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The brand name and type of your "raw sugar" can make some difference here. Using "Sugar in the Raw" (Turbinado sugar) would be similiar to using a light brown sugar, while using something that's legitimately less processed like Sucanat would yield a result more akin to a dark brown sugar due to the much higher molasses content. This is perfect if you're ...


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Granulated sugar is 100% sucrose with the molasses removed. Raw sugar on the other hand is refined sucrose with its natural molasses. The answer is yes, you can use them but you might need a bit of tweaking within the recipe. If your raw sugar looks a bit more like brown sugar then your chocolate chip cookies would come out more chewy (not that its a bad ...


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Make sure you add the Hot sugar syrup while still whisking and whisk the whites till they are cool the sugar syrup cooks the egg and kills any salmonella in the eggs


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The temperature of the caramel when you stop cooking will make a significant difference in the texture/solidity of the caramel product. This is what candy thermometers are for. For example, if you want: caramel sauce that remains soft when frozen : thread stage chewy caramel at room temperature : firm-ball stage caramel for popcorn : hard-crack stage It'...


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There is no "extra step". The recipe proportions determine which type you get. Standard caramel is just chewy. If you add fat or milk proteins (insider tip: try milk powder), it becomes soft. The more fat, the softer. Also, if you add liquid, it becomes liquid, and can be used as a sauce. The more liquid, the lower the viscosity. Also, it is a continuum, ...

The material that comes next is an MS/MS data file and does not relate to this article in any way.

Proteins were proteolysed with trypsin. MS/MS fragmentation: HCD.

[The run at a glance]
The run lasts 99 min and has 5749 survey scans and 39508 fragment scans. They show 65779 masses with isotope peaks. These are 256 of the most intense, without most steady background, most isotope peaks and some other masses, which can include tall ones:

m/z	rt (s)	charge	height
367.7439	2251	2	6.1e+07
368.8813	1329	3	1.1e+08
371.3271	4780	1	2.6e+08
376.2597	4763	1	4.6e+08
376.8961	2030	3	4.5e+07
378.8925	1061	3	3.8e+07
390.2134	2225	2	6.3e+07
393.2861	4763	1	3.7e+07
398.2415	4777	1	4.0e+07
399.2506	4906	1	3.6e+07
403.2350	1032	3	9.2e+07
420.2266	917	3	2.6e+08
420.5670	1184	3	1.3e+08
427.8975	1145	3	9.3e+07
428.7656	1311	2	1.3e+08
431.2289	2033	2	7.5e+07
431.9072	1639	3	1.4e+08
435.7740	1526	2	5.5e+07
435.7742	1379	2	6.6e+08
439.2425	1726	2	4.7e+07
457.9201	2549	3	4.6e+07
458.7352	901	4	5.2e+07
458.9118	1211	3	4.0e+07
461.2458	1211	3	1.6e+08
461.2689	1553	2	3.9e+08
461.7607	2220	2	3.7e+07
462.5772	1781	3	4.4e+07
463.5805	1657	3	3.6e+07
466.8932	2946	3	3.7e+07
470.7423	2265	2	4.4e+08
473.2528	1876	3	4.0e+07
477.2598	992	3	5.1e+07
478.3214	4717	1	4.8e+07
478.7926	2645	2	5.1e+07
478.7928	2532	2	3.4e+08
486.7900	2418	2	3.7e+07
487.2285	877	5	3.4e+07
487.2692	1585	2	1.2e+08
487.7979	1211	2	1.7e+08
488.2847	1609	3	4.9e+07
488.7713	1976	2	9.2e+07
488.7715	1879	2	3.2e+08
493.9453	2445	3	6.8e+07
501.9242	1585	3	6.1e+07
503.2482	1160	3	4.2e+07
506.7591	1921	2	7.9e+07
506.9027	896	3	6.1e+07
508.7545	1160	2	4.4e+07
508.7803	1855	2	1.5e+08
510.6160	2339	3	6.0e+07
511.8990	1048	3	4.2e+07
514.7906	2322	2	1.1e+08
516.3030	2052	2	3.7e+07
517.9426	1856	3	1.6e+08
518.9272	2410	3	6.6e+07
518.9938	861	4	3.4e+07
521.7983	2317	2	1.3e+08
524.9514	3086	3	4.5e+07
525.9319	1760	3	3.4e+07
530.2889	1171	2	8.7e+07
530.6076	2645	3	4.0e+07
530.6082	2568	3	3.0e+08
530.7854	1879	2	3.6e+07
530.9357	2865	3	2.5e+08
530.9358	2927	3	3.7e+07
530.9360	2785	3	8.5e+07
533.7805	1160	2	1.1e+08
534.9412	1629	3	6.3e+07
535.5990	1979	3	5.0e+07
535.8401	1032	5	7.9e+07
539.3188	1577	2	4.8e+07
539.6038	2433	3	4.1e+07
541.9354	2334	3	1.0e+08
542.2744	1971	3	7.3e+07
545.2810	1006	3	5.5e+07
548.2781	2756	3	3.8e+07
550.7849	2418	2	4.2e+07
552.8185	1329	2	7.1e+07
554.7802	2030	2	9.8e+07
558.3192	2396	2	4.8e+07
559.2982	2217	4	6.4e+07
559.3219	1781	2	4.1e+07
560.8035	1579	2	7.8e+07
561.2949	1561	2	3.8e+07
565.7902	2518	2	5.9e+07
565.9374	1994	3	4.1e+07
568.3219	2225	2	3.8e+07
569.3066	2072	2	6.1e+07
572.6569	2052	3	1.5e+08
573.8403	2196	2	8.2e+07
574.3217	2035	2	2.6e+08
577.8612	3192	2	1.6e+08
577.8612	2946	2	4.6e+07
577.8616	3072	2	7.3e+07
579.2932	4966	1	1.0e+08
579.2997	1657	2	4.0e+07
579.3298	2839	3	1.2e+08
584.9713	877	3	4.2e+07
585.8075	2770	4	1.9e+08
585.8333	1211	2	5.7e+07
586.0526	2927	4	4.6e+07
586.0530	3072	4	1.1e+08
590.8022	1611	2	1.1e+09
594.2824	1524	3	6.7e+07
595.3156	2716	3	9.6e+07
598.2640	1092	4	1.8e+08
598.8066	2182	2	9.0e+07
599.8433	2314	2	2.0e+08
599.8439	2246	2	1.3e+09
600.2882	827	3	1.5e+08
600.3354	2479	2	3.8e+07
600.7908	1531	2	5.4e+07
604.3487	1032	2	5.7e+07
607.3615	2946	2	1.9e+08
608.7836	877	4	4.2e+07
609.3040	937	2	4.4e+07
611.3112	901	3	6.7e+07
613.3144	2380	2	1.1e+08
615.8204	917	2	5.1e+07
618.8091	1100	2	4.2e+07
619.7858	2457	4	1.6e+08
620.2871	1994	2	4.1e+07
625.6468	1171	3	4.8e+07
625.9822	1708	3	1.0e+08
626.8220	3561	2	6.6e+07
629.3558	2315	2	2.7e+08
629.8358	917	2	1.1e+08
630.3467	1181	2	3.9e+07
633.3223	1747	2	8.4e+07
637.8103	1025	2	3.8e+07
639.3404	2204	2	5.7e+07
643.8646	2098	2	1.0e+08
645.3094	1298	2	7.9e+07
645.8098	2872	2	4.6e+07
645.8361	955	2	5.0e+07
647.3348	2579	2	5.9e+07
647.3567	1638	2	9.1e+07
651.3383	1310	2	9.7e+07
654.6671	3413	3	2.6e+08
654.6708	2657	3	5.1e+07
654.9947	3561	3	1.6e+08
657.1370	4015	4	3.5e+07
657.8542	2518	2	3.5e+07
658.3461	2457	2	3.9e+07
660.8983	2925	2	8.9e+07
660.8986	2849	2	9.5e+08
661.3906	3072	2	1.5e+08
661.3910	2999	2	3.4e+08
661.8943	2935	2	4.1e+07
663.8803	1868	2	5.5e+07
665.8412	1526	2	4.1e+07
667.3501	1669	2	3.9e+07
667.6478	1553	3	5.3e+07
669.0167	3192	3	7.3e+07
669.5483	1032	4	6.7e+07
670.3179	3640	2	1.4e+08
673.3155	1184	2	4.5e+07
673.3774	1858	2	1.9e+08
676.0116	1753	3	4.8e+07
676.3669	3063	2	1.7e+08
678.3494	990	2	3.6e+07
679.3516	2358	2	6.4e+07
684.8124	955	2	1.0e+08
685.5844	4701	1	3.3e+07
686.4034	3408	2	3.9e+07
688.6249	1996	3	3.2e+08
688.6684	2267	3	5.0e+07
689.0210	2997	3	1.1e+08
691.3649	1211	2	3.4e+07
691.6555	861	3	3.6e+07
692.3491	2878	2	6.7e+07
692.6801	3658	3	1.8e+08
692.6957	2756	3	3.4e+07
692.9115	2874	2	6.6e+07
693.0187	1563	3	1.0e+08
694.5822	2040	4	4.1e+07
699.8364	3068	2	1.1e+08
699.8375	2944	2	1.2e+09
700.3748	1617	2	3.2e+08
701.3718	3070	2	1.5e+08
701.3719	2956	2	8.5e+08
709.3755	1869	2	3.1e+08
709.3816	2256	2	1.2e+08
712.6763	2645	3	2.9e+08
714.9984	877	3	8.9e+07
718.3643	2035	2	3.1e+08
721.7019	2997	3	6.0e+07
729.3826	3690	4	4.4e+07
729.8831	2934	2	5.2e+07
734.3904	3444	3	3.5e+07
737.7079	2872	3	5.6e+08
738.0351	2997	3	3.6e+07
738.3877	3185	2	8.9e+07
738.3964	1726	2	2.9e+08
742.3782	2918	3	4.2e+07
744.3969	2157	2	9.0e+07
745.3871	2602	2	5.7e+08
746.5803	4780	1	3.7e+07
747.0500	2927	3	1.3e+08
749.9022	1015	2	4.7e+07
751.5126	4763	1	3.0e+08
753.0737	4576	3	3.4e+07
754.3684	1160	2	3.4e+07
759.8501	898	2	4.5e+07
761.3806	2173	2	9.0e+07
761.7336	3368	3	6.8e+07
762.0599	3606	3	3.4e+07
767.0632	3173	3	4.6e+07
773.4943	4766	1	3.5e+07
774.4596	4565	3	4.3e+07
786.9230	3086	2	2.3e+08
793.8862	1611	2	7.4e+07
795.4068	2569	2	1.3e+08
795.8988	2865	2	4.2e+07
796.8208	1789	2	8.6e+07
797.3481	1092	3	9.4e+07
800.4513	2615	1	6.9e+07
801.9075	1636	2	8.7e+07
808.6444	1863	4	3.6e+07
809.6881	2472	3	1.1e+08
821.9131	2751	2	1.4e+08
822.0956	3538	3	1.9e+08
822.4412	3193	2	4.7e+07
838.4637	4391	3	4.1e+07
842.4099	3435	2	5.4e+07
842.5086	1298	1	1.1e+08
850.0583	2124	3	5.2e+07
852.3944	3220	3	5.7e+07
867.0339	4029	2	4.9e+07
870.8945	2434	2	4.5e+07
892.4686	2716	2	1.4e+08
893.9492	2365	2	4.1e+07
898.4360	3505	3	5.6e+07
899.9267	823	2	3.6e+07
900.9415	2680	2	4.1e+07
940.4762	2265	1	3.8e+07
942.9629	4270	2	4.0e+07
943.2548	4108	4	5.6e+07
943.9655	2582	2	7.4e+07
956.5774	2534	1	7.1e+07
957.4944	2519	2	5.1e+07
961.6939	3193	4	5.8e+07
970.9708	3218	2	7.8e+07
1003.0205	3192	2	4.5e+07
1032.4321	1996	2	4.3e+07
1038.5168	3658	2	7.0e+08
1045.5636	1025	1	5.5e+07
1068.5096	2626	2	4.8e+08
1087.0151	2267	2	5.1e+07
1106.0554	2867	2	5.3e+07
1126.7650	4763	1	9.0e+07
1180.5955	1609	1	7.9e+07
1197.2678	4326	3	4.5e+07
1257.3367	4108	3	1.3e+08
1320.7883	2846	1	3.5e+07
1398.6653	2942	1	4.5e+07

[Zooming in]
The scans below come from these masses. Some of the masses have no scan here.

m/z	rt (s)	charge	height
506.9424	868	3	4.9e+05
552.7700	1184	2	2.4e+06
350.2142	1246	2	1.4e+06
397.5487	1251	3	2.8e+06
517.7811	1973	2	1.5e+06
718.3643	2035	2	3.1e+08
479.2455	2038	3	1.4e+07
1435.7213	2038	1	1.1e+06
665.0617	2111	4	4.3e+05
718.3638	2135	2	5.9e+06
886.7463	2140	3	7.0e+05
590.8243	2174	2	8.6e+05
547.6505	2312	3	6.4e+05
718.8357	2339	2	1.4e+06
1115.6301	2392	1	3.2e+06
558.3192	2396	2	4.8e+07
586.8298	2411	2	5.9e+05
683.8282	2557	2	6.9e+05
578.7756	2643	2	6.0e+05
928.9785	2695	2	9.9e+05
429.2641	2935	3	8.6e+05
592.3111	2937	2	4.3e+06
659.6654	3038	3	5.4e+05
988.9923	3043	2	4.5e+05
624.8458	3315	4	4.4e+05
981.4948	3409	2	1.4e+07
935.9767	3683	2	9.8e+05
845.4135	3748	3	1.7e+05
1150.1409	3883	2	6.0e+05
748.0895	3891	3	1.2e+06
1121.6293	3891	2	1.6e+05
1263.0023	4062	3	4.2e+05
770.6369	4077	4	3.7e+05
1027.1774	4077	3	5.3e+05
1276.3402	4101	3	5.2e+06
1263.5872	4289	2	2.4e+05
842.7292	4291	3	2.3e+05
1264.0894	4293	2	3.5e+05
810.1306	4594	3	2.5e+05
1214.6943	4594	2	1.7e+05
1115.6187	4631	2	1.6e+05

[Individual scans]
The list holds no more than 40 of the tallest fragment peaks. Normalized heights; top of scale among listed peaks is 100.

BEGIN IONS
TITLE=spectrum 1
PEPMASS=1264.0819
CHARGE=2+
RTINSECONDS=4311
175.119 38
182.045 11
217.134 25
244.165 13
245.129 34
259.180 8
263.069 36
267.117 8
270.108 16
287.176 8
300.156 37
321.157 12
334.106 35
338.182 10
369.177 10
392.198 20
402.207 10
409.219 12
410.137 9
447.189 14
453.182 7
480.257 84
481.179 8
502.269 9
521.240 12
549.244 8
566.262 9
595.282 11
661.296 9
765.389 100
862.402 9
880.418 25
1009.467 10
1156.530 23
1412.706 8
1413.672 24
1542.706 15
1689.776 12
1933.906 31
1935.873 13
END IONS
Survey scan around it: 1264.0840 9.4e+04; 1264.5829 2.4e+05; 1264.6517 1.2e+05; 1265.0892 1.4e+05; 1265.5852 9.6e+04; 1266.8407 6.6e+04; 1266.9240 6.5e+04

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There is an obligatory steps when making italian meringue: Eggs with 1 week shelf life and less is better to make a great foam from it; Add some lemon juice to the egg white before whipping (not too much, just a little squeeze). Or you can add a half a teaspoon of tartar cream; Your sugar syrup should be from a range of 118 C to 121 C, and the egg white ...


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Scaling out a recipe is often more difficult than just "multiplying" the ingredients. In the Book Ratio they have a chapter on Custard: The standard ratio is bedrock, 2 to 1; 16 ounces milk blended with 8 ounces (4 large) eggs will result in 24 ounces of an excellent custard. Large eggs are about 2 ounces each, which makes custards easy to manage ...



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